Do you feel that your balance is not as good as it used to be? Do you sometimes feel unsteady and find yourself looking at the ground when you walk?
Perhaps you feel anxious walking down a flight of stairs, especially if there’s no handrail.
Do you worry about falling? Maybe you’ve seen friends or family take a tumble, and you’ve seen the bruises, the battered confidence and, possibly, the broken bones.
Then you know how important it is to improve your balance. You’re probably already doing balance exercises. If you aren’t, you might have thought about it.
Today, I want to address a common question we get about balance exercises. I hope this will give you more confidence to perform exercises to improve your balance regularly.
The question is, how should it feel when we do balance exercises?
Often when we think about exercising, the first thing that comes to mind is getting out of breath (cardiovascular exercise) or working our muscles to fatigue (strength training).
It’s a bit different with balance exercises.
Understanding the differences will help you feel more confident doing balance exercises. In my experience, if people don’t feel confident about doing an exercise, they don’t do it for long.
Why does it matter?
As with most types of exercise, we don’t want to overdo it. However, if it’s not challenging enough, we won’t improve. Having a better idea of how things should feel will help us to get this right.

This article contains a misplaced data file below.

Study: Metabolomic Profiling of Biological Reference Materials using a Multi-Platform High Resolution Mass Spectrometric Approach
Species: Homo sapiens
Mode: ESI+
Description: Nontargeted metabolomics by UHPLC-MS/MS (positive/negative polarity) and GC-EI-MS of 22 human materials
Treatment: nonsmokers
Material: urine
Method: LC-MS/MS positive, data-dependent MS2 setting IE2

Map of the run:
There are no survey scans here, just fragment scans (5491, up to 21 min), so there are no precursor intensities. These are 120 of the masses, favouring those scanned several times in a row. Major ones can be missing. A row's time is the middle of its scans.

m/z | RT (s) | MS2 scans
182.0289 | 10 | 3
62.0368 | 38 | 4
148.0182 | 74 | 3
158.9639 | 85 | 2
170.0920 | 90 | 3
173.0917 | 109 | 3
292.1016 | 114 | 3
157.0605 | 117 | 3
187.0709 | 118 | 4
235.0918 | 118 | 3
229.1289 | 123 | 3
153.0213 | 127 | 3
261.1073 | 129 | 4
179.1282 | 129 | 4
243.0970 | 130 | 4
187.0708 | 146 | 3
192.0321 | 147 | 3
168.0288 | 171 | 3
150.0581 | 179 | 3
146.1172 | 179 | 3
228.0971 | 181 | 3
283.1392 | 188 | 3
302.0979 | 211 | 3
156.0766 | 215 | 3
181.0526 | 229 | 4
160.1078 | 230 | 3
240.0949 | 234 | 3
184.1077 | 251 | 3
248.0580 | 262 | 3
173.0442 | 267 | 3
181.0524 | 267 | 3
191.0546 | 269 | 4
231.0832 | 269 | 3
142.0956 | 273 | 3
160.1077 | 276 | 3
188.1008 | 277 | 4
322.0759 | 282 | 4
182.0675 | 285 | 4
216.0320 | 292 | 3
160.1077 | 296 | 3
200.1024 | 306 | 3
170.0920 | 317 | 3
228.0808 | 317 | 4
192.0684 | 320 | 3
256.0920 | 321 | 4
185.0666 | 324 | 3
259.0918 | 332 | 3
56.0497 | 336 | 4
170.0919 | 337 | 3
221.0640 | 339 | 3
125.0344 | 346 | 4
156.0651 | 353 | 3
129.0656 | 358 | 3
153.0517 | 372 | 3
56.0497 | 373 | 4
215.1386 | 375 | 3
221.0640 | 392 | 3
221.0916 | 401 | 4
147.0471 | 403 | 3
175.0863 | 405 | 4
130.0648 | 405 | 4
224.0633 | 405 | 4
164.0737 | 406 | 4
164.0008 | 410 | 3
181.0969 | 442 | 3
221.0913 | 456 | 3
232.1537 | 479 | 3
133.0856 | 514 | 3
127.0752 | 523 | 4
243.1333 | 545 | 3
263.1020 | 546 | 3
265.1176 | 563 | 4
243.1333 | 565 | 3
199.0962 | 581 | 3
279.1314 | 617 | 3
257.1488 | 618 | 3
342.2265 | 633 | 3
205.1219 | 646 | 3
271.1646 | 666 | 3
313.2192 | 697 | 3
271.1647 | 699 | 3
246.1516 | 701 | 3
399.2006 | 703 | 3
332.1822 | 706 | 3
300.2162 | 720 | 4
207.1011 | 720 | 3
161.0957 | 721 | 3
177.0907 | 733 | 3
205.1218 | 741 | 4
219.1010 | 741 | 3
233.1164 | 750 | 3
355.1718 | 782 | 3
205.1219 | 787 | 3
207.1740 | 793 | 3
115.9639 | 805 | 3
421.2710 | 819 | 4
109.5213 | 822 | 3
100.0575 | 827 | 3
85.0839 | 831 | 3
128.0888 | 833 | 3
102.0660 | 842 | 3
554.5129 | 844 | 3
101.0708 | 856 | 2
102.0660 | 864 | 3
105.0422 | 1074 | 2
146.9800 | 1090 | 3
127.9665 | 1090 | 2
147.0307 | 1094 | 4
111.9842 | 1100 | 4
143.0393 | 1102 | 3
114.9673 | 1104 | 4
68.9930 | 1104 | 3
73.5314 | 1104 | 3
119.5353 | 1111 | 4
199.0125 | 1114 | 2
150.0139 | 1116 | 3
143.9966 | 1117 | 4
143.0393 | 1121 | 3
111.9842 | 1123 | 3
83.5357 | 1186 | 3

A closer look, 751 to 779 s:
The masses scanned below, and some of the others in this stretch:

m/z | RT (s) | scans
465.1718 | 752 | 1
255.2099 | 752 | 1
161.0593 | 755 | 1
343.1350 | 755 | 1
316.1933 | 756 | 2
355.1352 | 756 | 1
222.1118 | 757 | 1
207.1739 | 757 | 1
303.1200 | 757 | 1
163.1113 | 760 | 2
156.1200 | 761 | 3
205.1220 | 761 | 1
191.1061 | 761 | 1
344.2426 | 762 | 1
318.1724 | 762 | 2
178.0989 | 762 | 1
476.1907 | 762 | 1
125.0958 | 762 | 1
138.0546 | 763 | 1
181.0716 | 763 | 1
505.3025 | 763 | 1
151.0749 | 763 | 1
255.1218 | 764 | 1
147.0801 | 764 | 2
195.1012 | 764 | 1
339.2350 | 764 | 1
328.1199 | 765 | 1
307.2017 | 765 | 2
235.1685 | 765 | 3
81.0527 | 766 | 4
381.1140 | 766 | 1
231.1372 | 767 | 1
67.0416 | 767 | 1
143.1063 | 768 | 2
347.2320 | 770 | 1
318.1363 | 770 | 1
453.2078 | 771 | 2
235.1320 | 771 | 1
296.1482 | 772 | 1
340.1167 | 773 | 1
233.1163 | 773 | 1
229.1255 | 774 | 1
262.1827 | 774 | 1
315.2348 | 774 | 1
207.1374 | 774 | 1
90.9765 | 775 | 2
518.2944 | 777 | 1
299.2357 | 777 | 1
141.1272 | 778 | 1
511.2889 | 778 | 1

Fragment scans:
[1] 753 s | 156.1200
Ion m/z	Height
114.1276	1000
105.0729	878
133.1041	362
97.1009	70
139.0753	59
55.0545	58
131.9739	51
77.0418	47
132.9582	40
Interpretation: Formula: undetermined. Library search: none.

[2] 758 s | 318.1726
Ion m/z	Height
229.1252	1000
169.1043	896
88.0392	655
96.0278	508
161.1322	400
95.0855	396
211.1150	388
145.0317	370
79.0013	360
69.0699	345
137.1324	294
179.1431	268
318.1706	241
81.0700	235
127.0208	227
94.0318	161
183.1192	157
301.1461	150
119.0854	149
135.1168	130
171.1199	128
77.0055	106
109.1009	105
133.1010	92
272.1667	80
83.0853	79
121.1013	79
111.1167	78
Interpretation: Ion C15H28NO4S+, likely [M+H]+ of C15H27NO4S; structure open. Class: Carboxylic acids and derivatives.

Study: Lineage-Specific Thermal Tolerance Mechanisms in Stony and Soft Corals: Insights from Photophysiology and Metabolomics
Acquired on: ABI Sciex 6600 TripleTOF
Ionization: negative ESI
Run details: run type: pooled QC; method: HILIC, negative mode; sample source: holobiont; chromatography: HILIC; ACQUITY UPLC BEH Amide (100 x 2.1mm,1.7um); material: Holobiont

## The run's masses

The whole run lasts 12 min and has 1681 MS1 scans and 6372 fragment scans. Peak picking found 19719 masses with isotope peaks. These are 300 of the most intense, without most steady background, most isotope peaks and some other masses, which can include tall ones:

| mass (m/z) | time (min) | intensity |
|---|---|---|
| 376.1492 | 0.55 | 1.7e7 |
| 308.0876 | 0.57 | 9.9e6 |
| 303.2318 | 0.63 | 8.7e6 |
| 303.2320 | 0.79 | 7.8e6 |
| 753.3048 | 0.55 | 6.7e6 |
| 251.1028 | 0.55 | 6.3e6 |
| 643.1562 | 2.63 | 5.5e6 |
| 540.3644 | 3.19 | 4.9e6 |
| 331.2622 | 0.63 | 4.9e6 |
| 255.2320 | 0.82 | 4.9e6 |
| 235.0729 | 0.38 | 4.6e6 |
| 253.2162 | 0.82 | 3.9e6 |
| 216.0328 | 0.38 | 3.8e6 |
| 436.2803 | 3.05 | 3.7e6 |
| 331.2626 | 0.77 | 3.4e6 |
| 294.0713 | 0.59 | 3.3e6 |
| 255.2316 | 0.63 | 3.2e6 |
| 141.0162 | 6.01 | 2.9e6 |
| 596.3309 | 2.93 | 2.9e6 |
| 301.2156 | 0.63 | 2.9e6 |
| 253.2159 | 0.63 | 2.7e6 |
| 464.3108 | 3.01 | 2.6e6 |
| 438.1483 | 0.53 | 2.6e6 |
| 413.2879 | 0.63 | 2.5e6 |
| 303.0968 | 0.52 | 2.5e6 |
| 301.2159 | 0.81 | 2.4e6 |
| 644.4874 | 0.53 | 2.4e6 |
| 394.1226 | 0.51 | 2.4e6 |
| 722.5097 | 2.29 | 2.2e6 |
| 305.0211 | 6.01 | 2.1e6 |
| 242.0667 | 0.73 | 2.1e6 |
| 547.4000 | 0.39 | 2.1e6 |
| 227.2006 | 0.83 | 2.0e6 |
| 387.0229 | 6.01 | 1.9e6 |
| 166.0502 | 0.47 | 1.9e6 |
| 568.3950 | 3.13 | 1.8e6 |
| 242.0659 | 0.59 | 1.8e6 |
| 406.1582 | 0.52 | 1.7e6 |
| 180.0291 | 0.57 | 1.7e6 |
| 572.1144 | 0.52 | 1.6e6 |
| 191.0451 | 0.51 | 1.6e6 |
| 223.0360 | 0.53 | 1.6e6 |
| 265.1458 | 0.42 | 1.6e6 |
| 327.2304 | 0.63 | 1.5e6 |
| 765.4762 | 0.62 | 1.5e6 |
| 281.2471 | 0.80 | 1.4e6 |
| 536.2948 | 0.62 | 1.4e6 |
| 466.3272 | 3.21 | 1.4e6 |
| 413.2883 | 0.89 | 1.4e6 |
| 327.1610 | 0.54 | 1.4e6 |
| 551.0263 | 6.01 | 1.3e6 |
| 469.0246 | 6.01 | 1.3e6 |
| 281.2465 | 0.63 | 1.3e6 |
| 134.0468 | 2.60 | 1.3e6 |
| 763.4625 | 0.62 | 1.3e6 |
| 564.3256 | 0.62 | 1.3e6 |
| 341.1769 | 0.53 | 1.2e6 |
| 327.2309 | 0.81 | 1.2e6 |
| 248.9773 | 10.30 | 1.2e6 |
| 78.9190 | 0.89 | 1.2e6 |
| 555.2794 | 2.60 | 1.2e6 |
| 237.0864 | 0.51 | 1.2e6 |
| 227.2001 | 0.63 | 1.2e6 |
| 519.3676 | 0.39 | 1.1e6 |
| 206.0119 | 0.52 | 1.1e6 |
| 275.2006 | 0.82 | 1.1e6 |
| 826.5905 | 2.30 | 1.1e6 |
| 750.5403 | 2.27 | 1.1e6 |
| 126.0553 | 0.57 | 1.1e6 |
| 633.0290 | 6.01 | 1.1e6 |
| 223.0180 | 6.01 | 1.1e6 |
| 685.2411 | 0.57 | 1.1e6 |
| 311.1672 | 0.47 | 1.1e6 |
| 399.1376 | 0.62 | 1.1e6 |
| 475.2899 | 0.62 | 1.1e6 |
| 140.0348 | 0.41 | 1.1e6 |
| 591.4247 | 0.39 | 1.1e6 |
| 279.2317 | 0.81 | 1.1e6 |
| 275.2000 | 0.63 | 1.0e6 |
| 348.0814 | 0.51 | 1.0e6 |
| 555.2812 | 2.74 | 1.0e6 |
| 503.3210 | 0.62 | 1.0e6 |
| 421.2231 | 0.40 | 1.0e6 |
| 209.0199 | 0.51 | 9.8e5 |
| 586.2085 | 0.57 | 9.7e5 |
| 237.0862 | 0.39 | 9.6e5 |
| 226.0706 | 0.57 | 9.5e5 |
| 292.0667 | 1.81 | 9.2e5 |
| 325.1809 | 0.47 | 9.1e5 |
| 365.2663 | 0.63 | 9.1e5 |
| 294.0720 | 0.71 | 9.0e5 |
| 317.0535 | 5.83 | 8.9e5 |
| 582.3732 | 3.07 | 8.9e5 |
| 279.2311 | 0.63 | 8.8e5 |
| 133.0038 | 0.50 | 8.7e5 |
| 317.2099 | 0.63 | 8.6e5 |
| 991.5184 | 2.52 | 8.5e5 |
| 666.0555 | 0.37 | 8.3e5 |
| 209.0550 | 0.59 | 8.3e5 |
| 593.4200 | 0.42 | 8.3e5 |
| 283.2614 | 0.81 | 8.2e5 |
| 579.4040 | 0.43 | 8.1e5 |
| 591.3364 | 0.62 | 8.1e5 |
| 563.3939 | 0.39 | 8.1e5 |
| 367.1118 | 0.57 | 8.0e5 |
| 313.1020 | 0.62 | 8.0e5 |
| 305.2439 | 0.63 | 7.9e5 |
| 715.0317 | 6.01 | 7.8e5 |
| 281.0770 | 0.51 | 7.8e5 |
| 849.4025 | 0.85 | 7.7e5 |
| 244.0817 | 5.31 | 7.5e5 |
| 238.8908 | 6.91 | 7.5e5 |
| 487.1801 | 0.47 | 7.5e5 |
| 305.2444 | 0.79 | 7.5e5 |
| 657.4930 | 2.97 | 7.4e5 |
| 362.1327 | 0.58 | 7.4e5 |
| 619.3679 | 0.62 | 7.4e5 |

Expect to Wobble
You should expect to feel some wobbling or instability when doing balance exercises. This wobbling will probably be in your ankles but you might also feel it in your knees or hips.
When you’re standing normally (on both legs), and you aren’t challenging your balance, then the large muscles in your legs and trunk keep you steady.
But when you stand on one leg or compromise your balance, all those little stabilising muscles have to fire up and work to keep you stable. And so that’s what you feel when you wobble.
Don’t feel bad about the wobbling or take it as a sign that your balance isn’t good. Quite the opposite, it means you are working hard and will improve your balance as a result.
Needing to Hold On
When you do balance exercises, you may feel unsteady enough to want to hold on. That is why we always recommend doing balance exercises next to something you can hold onto.
You could stand by a chair, a kitchen worktop, a table, perhaps the sink. It doesn’t matter what, but it’s good to have something there. Of course, you might not need it. Some people don’t hold on much but like to keep their fingertips hovering above, just in case.
It’s a normal response to want to hold on when we feel too unsteady, so don’t take it as a sign that you aren’t doing well enough.
It’s also totally normal to want to take a big step out when you feel unsteady doing a balance exercise. Stepping out is an important skill (it’s called compensatory stepping, and it’s something that we cover in our exercise videos). We need to maintain this ability to step out, as it can save us from nasty falls.
Think about what you do if someone bumps into you, or you are standing on a bus or tram, and it jolts to a stop. You often take a big step out to steady yourself.
You might also find yourself doing this when you do balance exercises at home, which is great, as it’s such an important skill. Make sure you have a bit of space around you and nothing you could trip on if you do take a big step out.
You may also start to feel some fatigue in your muscles when you do balance exercises. Again, this is totally normal and generally a good sign.